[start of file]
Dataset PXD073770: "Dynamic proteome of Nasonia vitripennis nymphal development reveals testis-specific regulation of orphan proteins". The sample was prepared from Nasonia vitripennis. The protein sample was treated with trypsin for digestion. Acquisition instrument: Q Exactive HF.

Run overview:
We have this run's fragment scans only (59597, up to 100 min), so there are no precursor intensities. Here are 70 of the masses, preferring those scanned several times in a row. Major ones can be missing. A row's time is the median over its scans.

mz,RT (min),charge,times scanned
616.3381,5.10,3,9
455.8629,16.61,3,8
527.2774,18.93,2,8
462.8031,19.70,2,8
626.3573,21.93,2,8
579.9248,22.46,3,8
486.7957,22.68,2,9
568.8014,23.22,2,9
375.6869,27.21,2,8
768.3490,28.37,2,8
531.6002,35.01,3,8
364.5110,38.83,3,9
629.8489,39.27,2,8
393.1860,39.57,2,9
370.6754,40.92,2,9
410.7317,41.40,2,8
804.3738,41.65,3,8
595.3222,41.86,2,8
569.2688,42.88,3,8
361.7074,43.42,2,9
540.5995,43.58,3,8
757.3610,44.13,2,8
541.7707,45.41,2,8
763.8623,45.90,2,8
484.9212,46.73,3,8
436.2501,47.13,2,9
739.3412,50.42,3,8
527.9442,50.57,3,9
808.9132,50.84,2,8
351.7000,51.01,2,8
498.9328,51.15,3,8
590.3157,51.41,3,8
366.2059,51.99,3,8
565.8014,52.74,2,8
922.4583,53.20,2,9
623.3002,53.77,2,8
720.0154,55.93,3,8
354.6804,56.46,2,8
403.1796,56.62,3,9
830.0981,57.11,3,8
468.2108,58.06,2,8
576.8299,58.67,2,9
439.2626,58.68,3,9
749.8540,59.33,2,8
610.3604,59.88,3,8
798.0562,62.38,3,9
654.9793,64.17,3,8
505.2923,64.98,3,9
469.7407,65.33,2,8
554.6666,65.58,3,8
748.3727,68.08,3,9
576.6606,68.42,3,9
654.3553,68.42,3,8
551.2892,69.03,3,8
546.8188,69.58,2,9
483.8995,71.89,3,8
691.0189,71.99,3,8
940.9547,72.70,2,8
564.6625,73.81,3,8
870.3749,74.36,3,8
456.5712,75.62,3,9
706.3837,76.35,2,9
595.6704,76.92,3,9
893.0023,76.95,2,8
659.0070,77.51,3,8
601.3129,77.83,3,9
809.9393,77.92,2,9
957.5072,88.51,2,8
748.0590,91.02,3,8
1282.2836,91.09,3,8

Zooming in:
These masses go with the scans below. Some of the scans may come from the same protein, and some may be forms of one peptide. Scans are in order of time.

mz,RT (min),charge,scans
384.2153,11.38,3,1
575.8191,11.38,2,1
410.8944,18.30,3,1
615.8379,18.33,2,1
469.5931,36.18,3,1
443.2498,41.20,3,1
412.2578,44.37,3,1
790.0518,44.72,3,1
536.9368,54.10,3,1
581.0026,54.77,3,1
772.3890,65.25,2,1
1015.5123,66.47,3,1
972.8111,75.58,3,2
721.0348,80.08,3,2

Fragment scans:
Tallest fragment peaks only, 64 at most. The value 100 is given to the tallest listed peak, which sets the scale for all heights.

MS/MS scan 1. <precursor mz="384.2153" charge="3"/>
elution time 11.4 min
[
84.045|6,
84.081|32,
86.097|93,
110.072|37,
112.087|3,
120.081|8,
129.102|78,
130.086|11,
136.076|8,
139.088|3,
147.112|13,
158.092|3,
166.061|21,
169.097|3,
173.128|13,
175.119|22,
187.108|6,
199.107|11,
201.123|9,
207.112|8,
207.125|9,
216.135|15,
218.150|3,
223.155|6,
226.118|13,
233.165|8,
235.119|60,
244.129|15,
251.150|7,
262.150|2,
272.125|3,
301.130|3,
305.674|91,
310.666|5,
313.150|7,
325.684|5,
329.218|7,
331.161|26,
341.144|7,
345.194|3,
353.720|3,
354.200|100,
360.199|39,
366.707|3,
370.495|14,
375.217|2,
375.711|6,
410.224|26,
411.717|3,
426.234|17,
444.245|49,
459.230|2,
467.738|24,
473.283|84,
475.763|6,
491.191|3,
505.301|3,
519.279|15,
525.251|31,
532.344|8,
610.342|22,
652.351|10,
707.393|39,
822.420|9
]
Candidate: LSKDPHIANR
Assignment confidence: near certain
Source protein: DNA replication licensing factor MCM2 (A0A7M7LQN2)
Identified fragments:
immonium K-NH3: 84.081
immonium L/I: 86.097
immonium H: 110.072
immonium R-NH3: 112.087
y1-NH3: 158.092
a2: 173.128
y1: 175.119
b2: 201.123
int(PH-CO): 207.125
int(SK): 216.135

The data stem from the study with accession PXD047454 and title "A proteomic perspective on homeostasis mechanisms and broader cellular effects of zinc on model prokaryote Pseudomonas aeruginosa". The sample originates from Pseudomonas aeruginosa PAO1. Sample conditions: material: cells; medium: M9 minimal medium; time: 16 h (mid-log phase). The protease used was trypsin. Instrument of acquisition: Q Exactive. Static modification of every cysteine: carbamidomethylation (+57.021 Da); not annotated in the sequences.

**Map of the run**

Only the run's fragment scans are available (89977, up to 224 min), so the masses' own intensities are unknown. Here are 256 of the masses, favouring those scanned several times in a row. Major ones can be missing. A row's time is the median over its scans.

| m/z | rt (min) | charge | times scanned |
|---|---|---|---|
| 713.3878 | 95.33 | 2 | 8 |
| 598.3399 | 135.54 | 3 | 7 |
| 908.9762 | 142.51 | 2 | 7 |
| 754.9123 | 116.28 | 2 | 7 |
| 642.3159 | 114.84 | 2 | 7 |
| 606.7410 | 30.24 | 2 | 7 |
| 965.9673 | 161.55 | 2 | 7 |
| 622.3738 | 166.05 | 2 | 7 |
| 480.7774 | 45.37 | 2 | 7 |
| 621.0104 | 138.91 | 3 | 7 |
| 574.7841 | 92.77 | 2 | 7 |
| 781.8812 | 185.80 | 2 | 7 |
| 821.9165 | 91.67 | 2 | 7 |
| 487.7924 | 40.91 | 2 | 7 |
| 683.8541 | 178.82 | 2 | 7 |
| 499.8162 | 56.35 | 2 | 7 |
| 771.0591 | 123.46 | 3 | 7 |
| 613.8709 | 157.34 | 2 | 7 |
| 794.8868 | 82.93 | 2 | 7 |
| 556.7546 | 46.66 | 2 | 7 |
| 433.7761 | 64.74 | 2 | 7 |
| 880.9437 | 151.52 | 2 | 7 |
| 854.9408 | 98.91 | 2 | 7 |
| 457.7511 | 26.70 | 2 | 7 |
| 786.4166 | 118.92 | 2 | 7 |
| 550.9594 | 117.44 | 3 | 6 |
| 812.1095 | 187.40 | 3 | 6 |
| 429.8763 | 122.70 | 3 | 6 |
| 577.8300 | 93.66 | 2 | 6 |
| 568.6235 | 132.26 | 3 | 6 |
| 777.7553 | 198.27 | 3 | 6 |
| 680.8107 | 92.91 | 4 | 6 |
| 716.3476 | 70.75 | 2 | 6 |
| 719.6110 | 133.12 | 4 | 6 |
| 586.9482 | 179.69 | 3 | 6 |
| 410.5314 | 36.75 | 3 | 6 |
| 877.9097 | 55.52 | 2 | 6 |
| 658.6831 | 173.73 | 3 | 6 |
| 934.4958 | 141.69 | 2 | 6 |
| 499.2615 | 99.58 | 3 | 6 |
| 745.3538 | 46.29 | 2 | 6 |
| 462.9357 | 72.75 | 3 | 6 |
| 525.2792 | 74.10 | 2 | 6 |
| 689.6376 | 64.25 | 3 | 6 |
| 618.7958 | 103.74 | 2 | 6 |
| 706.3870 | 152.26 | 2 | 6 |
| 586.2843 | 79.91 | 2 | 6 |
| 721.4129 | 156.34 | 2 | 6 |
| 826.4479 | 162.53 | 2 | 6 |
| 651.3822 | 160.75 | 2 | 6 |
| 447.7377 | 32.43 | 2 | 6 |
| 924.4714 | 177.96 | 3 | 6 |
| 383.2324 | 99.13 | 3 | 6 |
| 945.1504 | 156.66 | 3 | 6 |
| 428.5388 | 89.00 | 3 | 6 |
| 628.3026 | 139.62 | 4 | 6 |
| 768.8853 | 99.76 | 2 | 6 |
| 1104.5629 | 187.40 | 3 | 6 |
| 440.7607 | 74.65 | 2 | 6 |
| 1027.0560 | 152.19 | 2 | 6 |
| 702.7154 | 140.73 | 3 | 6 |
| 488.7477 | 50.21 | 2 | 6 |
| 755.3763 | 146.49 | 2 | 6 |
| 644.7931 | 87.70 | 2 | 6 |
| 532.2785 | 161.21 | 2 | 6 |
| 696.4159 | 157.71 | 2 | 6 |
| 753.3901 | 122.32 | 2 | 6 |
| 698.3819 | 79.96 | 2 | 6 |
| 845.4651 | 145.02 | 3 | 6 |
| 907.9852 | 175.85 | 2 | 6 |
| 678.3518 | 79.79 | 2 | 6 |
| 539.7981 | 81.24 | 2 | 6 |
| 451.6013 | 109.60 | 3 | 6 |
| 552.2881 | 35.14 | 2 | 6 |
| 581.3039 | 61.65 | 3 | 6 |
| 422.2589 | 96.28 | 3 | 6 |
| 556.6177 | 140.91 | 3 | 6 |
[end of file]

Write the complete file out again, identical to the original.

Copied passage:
Dataset PXD073770: "Dynamic proteome of Nasonia vitripennis nymphal development reveals testis-specific regulation of orphan proteins". The sample was prepared from Nasonia vitripennis. The protein sample was treated with trypsin for digestion. Acquisition instrument: Q Exactive HF.

Run overview:
We have this run's fragment scans only (59597, up to 100 min), so there are no precursor intensities. Here are 70 of the masses, preferring those scanned several times in a row. Major ones can be missing. A row's time is the median over its scans.

mz,RT (min),charge,times scanned
616.3381,5.10,3,9
455.8629,16.61,3,8
527.2774,18.93,2,8
462.8031,19.70,2,8
626.3573,21.93,2,8
579.9248,22.46,3,8
486.7957,22.68,2,9
568.8014,23.22,2,9
375.6869,27.21,2,8
768.3490,28.37,2,8
531.6002,35.01,3,8
364.5110,38.83,3,9
629.8489,39.27,2,8
393.1860,39.57,2,9
370.6754,40.92,2,9
410.7317,41.40,2,8
804.3738,41.65,3,8
595.3222,41.86,2,8
569.2688,42.88,3,8
361.7074,43.42,2,9
540.5995,43.58,3,8
757.3610,44.13,2,8
541.7707,45.41,2,8
763.8623,45.90,2,8
484.9212,46.73,3,8
436.2501,47.13,2,9
739.3412,50.42,3,8
527.9442,50.57,3,9
808.9132,50.84,2,8
351.7000,51.01,2,8
498.9328,51.15,3,8
590.3157,51.41,3,8
366.2059,51.99,3,8
565.8014,52.74,2,8
922.4583,53.20,2,9
623.3002,53.77,2,8
720.0154,55.93,3,8
354.6804,56.46,2,8
403.1796,56.62,3,9
830.0981,57.11,3,8
468.2108,58.06,2,8
576.8299,58.67,2,9
439.2626,58.68,3,9
749.8540,59.33,2,8
610.3604,59.88,3,8
798.0562,62.38,3,9
654.9793,64.17,3,8
505.2923,64.98,3,9
469.7407,65.33,2,8
554.6666,65.58,3,8
748.3727,68.08,3,9
576.6606,68.42,3,9
654.3553,68.42,3,8
551.2892,69.03,3,8
546.8188,69.58,2,9
483.8995,71.89,3,8
691.0189,71.99,3,8
940.9547,72.70,2,8
564.6625,73.81,3,8
870.3749,74.36,3,8
456.5712,75.62,3,9
706.3837,76.35,2,9
595.6704,76.92,3,9
893.0023,76.95,2,8
659.0070,77.51,3,8
601.3129,77.83,3,9
809.9393,77.92,2,9
957.5072,88.51,2,8
748.0590,91.02,3,8
1282.2836,91.09,3,8

Zooming in:
These masses go with the scans below. Some of the scans may come from the same protein, and some may be forms of one peptide. Scans are in order of time.

mz,RT (min),charge,scans
384.2153,11.38,3,1
575.8191,11.38,2,1
410.8944,18.30,3,1
615.8379,18.33,2,1
469.5931,36.18,3,1
443.2498,41.20,3,1
412.2578,44.37,3,1
790.0518,44.72,3,1
536.9368,54.10,3,1
581.0026,54.77,3,1
772.3890,65.25,2,1
1015.5123,66.47,3,1
972.8111,75.58,3,2
721.0348,80.08,3,2

Fragment scans:
Tallest fragment peaks only, 64 at most. The value 100 is given to the tallest listed peak, which sets the scale for all heights.

MS/MS scan 1. <precursor mz="384.2153" charge="3"/>
elution time 11.4 min
[
84.045|6,
84.081|32,
86.097|93,
110.072|37,
112.087|3,
120.081|8,
129.102|78,
130.086|11,
136.076|8,
139.088|3,
147.112|13,
158.092|3,
166.061|21,
169.097|3,
173.128|13,
175.119|22,
187.108|6,
199.107|11,
201.123|9,
207.112|8,
207.125|9,
216.135|15,
218.150|3,
223.155|6,
226.118|13,
233.165|8,
235.119|60,
244.129|15,
251.150|7,
262.150|2,
272.125|3,
301.130|3,
305.674|91,
310.666|5,
313.150|7,
325.684|5,
329.218|7,
331.161|26,
341.144|7,
345.194|3,
353.720|3,
354.200|100,
360.199|39,
366.707|3,
370.495|14,
375.217|2,
375.711|6,
410.224|26,
411.717|3,
426.234|17,
444.245|49,
459.230|2,
467.738|24,
473.283|84,
475.763|6,
491.191|3,
505.301|3,
519.279|15,
525.251|31,
532.344|8,
610.342|22,
652.351|10,
707.393|39,
822.420|9
]
Candidate: LSKDPHIANR
Assignment confidence: near certain
Source protein: DNA replication licensing factor MCM2 (A0A7M7LQN2)
Identified fragments:
immonium K-NH3: 84.081
immonium L/I: 86.097
immonium H: 110.072
immonium R-NH3: 112.087
y1-NH3: 158.092
a2: 173.128
y1: 175.119
b2: 201.123
int(PH-CO): 207.125
int(SK): 216.135

The data stem from the study with accession PXD047454 and title "A proteomic perspective on homeostasis mechanisms and broader cellular effects of zinc on model prokaryote Pseudomonas aeruginosa". The sample originates from Pseudomonas aeruginosa PAO1. Sample conditions: material: cells; medium: M9 minimal medium; time: 16 h (mid-log phase). The protease used was trypsin. Instrument of acquisition: Q Exactive. Static modification of every cysteine: carbamidomethylation (+57.021 Da); not annotated in the sequences.

**Map of the run**

Only the run's fragment scans are available (89977, up to 224 min), so the masses' own intensities are unknown. Here are 256 of the masses, favouring those scanned several times in a row. Major ones can be missing. A row's time is the median over its scans.

| m/z | rt (min) | charge | times scanned |
|---|---|---|---|
| 713.3878 | 95.33 | 2 | 8 |
| 598.3399 | 135.54 | 3 | 7 |
| 908.9762 | 142.51 | 2 | 7 |
| 754.9123 | 116.28 | 2 | 7 |
| 642.3159 | 114.84 | 2 | 7 |
| 606.7410 | 30.24 | 2 | 7 |
| 965.9673 | 161.55 | 2 | 7 |
| 622.3738 | 166.05 | 2 | 7 |
| 480.7774 | 45.37 | 2 | 7 |
| 621.0104 | 138.91 | 3 | 7 |
| 574.7841 | 92.77 | 2 | 7 |
| 781.8812 | 185.80 | 2 | 7 |
| 821.9165 | 91.67 | 2 | 7 |
| 487.7924 | 40.91 | 2 | 7 |
| 683.8541 | 178.82 | 2 | 7 |
| 499.8162 | 56.35 | 2 | 7 |
| 771.0591 | 123.46 | 3 | 7 |
| 613.8709 | 157.34 | 2 | 7 |
| 794.8868 | 82.93 | 2 | 7 |
| 556.7546 | 46.66 | 2 | 7 |
| 433.7761 | 64.74 | 2 | 7 |
| 880.9437 | 151.52 | 2 | 7 |
| 854.9408 | 98.91 | 2 | 7 |
| 457.7511 | 26.70 | 2 | 7 |
| 786.4166 | 118.92 | 2 | 7 |
| 550.9594 | 117.44 | 3 | 6 |
| 812.1095 | 187.40 | 3 | 6 |
| 429.8763 | 122.70 | 3 | 6 |
| 577.8300 | 93.66 | 2 | 6 |
| 568.6235 | 132.26 | 3 | 6 |
| 777.7553 | 198.27 | 3 | 6 |
| 680.8107 | 92.91 | 4 | 6 |
| 716.3476 | 70.75 | 2 | 6 |
| 719.6110 | 133.12 | 4 | 6 |
| 586.9482 | 179.69 | 3 | 6 |
| 410.5314 | 36.75 | 3 | 6 |
| 877.9097 | 55.52 | 2 | 6 |
| 658.6831 | 173.73 | 3 | 6 |
| 934.4958 | 141.69 | 2 | 6 |
| 499.2615 | 99.58 | 3 | 6 |
| 745.3538 | 46.29 | 2 | 6 |
| 462.9357 | 72.75 | 3 | 6 |
| 525.2792 | 74.10 | 2 | 6 |
| 689.6376 | 64.25 | 3 | 6 |
| 618.7958 | 103.74 | 2 | 6 |
| 706.3870 | 152.26 | 2 | 6 |
| 586.2843 | 79.91 | 2 | 6 |
| 721.4129 | 156.34 | 2 | 6 |
| 826.4479 | 162.53 | 2 | 6 |
| 651.3822 | 160.75 | 2 | 6 |
| 447.7377 | 32.43 | 2 | 6 |
| 924.4714 | 177.96 | 3 | 6 |
| 383.2324 | 99.13 | 3 | 6 |
| 945.1504 | 156.66 | 3 | 6 |
| 428.5388 | 89.00 | 3 | 6 |
| 628.3026 | 139.62 | 4 | 6 |
| 768.8853 | 99.76 | 2 | 6 |
| 1104.5629 | 187.40 | 3 | 6 |
| 440.7607 | 74.65 | 2 | 6 |
| 1027.0560 | 152.19 | 2 | 6 |
| 702.7154 | 140.73 | 3 | 6 |
| 488.7477 | 50.21 | 2 | 6 |
| 755.3763 | 146.49 | 2 | 6 |
| 644.7931 | 87.70 | 2 | 6 |
| 532.2785 | 161.21 | 2 | 6 |
| 696.4159 | 157.71 | 2 | 6 |
| 753.3901 | 122.32 | 2 | 6 |
| 698.3819 | 79.96 | 2 | 6 |
| 845.4651 | 145.02 | 3 | 6 |
| 907.9852 | 175.85 | 2 | 6 |
| 678.3518 | 79.79 | 2 | 6 |
| 539.7981 | 81.24 | 2 | 6 |
| 451.6013 | 109.60 | 3 | 6 |
| 552.2881 | 35.14 | 2 | 6 |
| 581.3039 | 61.65 | 3 | 6 |
| 422.2589 | 96.28 | 3 | 6 |
| 556.6177 | 140.91 | 3 | 6 |